Top 10 Products of 2014

Our Product Editor, Scott Yorko, picked out some products from the year that caught his attention. Be sure to check our our full Gear Guide, and Good Wood Board Test products also.

Anon M2

Anon M2

Anon M2 $240

Anticipating features is crucial for control at any speed, and Anon uses a double lens system on the M2 to separate the warm steam dumping off your face from the cold exterior. This "thermal barrier" of free flowing air aims to prevent condensation from forming inside, as does the wipe-resistant anti-fog coating. If and when a gnarly hike in cold temps does max out the M2's fog limit, or when the light shifts, swapping the magnetic lenses takes less than three seconds, even with mittens on. Now held in place at eight connection points with neodymium magnets (the strongest type commercially available), Anon claims the 2.75 pounds of pull force mean you can tomahawk down open faces all day without the lens popping off.

Jones Ultracraft Split

Jones Ultracraft Splitboard $1,200

It's one of the boards you look at skeptically, wondering how often you'll actually see the conditions to use it. Then you ride it—in deep powder, down a gnarly spine, through a mogul field, even on corduroy groomers—and the shorter, flat tail exceeds your expectations across the board, pun intended. A split that only weighs 5.5 pounds thanks to carbon stringers on the deck, it has just about everything you need in a board and nothing you don't.

Burton Splitboard Backpack

Burton Splitboard Backpack [30L] $100

Whether you're on a long approach hike or a short, steep bootpack, the straps on this 30L pack carry boards vertically, both solid and split apart. The water-resistant front pocket stores your wet skins separately from your puffy while internal shovel and probe sleeves keep those important tools at the ready. This is a well-thought-out design.

Karakoram Prime Carbon

Karakoram Prime Carbon

Karakoram Prime System $880 (Carbon)

While most splitboard binding companies are still focused on making bindings lighter and stronger, Karakoram has gone a step farther, tackling the most pertinent obstacle: speed. Flip the Power-Link heel lever on their new Prime system to dismount the whole binding from tour mode without even unstrapping your boots. A wider heel riser that you can adjust with your pole basket adds more edge control on those uphill traverses and even locks the heel down for those awkward skate-skiing sections. While these features will streamline your hiking and transition times, the quiver-connector base plate makes the binding compatible with any standard insert solid board.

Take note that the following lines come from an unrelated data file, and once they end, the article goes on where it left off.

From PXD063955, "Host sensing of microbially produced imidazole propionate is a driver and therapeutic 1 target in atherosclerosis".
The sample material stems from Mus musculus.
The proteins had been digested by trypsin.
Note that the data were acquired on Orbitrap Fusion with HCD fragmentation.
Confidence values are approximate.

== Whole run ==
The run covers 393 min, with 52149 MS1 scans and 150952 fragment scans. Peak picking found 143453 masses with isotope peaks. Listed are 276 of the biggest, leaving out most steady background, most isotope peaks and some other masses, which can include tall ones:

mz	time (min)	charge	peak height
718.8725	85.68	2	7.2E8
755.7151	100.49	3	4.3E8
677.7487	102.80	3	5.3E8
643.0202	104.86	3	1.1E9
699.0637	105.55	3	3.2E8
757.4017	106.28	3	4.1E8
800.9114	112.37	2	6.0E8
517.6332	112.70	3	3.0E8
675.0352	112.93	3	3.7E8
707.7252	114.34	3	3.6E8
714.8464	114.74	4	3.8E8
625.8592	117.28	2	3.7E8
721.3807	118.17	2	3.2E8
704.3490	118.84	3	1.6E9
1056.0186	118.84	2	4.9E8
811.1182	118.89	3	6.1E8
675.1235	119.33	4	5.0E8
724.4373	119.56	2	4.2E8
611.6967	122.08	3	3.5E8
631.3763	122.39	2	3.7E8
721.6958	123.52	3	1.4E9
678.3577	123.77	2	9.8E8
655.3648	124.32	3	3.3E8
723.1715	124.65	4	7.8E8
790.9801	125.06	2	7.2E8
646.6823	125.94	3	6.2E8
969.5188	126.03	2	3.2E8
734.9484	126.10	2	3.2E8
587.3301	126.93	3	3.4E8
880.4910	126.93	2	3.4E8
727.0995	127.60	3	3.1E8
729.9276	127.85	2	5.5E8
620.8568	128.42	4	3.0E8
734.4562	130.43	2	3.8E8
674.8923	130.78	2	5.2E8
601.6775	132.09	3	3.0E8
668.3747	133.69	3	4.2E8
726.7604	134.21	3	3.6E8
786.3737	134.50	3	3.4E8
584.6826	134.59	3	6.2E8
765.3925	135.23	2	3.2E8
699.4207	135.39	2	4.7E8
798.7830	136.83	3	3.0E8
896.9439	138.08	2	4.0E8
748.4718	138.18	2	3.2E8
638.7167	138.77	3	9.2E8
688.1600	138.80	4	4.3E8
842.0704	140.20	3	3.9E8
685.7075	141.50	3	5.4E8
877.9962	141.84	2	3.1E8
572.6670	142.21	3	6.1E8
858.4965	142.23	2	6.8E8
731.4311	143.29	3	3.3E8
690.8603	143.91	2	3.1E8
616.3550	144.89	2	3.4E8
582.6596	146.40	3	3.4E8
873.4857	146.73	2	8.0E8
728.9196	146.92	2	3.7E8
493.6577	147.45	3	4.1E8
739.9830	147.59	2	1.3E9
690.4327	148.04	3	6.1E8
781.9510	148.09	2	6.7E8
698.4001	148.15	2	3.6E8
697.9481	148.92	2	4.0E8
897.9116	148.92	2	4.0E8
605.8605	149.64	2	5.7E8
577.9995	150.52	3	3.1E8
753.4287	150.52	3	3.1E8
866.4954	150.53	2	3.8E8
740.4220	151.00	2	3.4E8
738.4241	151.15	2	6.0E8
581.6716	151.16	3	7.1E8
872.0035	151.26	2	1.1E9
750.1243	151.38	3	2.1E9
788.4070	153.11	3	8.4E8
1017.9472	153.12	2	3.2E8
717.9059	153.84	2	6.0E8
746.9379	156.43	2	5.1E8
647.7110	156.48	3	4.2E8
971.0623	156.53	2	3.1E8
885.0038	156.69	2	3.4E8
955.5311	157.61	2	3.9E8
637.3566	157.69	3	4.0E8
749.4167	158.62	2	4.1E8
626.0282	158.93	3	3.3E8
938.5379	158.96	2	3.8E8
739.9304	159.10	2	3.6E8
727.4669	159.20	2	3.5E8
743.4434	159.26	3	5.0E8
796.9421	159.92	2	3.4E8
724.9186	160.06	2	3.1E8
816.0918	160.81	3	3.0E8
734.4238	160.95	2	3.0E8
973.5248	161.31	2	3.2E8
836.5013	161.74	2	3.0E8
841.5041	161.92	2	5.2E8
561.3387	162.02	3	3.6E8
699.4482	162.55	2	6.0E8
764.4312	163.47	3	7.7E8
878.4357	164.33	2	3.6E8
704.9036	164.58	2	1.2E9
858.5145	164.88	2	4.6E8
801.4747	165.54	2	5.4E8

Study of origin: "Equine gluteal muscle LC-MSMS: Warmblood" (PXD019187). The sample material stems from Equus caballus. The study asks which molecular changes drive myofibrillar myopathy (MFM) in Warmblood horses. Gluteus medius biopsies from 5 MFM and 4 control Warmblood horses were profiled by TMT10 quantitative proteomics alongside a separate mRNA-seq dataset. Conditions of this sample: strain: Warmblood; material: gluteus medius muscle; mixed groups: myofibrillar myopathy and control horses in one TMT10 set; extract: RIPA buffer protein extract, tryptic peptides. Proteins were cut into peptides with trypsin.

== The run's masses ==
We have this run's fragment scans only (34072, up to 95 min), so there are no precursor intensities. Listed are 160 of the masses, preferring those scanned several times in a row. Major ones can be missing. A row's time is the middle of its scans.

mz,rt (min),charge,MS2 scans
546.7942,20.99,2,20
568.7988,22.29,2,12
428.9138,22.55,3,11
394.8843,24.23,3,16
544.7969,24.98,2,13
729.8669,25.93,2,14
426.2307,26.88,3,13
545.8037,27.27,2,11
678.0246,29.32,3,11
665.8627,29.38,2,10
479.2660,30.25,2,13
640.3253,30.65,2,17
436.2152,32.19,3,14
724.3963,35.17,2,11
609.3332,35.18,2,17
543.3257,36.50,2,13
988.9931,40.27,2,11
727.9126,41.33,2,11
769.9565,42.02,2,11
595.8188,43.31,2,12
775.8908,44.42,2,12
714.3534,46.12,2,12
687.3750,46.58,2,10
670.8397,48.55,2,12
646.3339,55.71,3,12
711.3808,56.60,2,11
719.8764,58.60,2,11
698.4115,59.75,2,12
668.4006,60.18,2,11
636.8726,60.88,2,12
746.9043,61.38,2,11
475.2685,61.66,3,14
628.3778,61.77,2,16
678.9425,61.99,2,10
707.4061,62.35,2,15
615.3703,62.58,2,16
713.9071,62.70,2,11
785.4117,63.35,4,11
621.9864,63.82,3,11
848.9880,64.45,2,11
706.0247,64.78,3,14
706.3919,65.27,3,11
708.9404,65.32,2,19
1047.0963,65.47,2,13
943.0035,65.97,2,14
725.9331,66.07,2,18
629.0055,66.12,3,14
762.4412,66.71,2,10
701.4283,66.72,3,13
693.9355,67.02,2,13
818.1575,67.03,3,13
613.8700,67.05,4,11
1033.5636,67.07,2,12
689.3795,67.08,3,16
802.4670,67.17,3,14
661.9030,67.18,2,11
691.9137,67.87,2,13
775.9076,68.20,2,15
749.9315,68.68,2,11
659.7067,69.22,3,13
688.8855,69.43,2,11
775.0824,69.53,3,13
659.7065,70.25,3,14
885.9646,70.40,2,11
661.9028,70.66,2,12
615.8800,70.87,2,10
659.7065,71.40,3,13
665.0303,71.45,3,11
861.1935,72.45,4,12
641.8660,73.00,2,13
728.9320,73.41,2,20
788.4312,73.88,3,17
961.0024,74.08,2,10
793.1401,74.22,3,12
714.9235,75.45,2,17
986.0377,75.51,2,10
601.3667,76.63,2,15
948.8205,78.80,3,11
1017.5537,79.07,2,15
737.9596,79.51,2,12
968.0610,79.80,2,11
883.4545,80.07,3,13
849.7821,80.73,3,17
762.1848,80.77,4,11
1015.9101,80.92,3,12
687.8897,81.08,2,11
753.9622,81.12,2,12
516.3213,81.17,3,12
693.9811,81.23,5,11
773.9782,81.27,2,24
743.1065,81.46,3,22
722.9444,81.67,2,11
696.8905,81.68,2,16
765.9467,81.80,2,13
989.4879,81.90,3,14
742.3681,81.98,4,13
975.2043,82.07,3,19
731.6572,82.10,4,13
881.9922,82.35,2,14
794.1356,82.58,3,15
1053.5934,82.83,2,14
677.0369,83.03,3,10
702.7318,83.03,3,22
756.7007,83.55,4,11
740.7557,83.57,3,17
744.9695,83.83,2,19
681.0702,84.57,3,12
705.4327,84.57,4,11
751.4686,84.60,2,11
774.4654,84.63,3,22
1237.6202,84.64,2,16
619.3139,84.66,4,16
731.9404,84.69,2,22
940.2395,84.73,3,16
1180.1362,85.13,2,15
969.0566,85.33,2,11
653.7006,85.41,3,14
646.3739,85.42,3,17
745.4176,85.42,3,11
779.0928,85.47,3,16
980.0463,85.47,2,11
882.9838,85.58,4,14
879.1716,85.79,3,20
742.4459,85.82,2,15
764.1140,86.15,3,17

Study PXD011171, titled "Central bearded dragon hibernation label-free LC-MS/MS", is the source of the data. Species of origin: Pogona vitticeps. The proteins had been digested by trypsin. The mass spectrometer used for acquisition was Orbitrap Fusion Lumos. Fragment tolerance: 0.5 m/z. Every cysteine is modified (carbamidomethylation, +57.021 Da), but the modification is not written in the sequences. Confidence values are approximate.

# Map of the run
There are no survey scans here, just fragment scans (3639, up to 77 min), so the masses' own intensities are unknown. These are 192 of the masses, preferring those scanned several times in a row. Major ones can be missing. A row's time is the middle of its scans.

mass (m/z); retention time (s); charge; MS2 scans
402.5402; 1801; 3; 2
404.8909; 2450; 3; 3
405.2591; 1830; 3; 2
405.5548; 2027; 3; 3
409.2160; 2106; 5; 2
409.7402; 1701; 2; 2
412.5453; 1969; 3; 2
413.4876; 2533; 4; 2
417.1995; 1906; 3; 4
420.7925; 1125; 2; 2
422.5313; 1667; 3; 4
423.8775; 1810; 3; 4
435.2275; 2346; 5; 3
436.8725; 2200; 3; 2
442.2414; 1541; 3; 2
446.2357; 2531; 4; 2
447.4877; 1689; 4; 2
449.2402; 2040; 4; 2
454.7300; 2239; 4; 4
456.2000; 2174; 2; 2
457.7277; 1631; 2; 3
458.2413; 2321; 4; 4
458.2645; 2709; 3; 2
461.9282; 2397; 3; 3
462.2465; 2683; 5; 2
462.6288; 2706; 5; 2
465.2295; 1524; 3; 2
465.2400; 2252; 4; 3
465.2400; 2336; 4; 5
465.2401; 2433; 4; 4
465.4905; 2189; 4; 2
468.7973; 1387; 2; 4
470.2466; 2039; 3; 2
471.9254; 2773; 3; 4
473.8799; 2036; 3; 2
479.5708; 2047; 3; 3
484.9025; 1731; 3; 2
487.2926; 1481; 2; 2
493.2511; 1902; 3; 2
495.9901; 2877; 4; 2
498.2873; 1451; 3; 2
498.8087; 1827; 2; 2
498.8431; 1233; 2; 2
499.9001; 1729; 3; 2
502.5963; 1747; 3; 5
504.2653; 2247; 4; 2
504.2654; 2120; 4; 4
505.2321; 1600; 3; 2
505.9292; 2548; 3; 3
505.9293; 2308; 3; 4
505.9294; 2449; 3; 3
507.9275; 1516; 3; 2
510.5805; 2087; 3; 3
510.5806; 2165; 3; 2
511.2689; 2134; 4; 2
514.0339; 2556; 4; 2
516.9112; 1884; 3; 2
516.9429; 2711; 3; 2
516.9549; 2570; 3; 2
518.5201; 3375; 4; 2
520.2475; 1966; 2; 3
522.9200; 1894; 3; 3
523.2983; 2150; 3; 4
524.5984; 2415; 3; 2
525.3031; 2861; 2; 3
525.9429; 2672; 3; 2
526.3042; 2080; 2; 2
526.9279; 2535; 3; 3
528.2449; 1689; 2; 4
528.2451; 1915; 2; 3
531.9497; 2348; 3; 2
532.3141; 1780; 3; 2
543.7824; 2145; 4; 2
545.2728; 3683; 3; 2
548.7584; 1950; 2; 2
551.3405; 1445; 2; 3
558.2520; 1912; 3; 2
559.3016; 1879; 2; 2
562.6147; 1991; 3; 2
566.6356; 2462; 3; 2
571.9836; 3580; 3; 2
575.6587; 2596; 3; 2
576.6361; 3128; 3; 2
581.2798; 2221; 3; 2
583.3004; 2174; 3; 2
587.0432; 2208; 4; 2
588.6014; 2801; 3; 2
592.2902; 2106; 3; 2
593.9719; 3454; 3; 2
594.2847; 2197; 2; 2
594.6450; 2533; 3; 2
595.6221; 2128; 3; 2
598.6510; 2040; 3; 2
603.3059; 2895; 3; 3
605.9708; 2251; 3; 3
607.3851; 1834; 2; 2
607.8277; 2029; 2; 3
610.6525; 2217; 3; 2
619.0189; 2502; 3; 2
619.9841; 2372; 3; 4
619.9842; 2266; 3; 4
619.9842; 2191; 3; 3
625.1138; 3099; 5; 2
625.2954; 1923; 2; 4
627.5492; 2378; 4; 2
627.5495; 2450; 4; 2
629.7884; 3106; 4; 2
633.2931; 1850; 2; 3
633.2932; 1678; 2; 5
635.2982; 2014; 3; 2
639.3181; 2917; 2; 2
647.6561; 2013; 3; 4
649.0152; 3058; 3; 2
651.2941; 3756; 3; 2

Capita X Spring Break


Capita X Spring Break Tree Hunter 61 $670

Bringing the surf concepts of buoyancy and planing to the snow, the thick yet light Surflite core and handcrafted rocker will have you frothing all season. One look at this shovel nose and arched swallow tail and you're immediately thinking powdery float, but it can actually lay down a pretty sweet carve on all kinds of terrain. The future is in the shape.


Black Diamond Evac 7

Black Diamond Eva 7 $80

If you find yourself buried in an avalanche, you better hope your buddy has a substantial shovel to move lots of snow, and fast. The Evac 7 has a sturdy D grip and deep scoop, but the interchangeable hoe function makes snow removal and pit digging significantly faster and more efficient. It seems a little big to fit in your pack, but it's actually quite light for its burliness at 1.75 pounds and can even be fashioned into a rescue sled.

Smith Vantage Helmet

Smith Vantage Helmet $250

Thousands of little tubes are thermo-molded together with layers of different strengths that allow the material to absorb smaller impacts elastically, while bigger hits buckle the tubes and transfer kinetic energy laterally. Smith claims this reduces 30 percent more energy transmission than standard EPS foam, which is used in pretty much all other snowboards helmets. The tubes' hollow cores reduce weight with less material that also aims to let air flow in and out more freely.

TNF Thermoball


The North Face Thermoball Full Zip Jacket $200

For days when every layer counts, Thermoball is arguably the warmest synthetic insulation out there. Tiny polyester balls act like 600-fill goose down in loft and compressibility (the jacket packs down to the size of a burrito), but the material dries much quicker and stays warm when wet.

My Package Weekday First Layer

My Package Weekday First Layer

My Package keyhole

My Package Weekday First Layer. The “Pouch”

My Package Weekday First Layer $50

While layering several waistbands can get uncomfortable, so, too, can the unbridled flopping of your junk when bouncing down chattery mogul runs. For those who like their performance first layer to take the place of tighty whities, My Package drawers have a "keyhole" pouch that holds everything in place. A wise man once said, "It's like a new pair of underwear. At first, it's constrictive, but after a while it becomes a part of you."

Ass Armor

Ass Armor Tailbone Short $90

When there's a lull in the snowfall and you get tired of lapping groomers, just about every mountain has a terrain park with a whole gang of cold, kinked rails to sample. These hits are getting bigger and more creative every season, which means bigger slams on your ass when styling out spins, presses and hammers. With thinner padding material absorbing more kinetic force than traditional foams, the molecular materials flex freely for comfort, but lock to absorb impact energy and reduce transmitted force. With the growing use of helmets and spine protectors, more pros rock these booty bumpers than you think.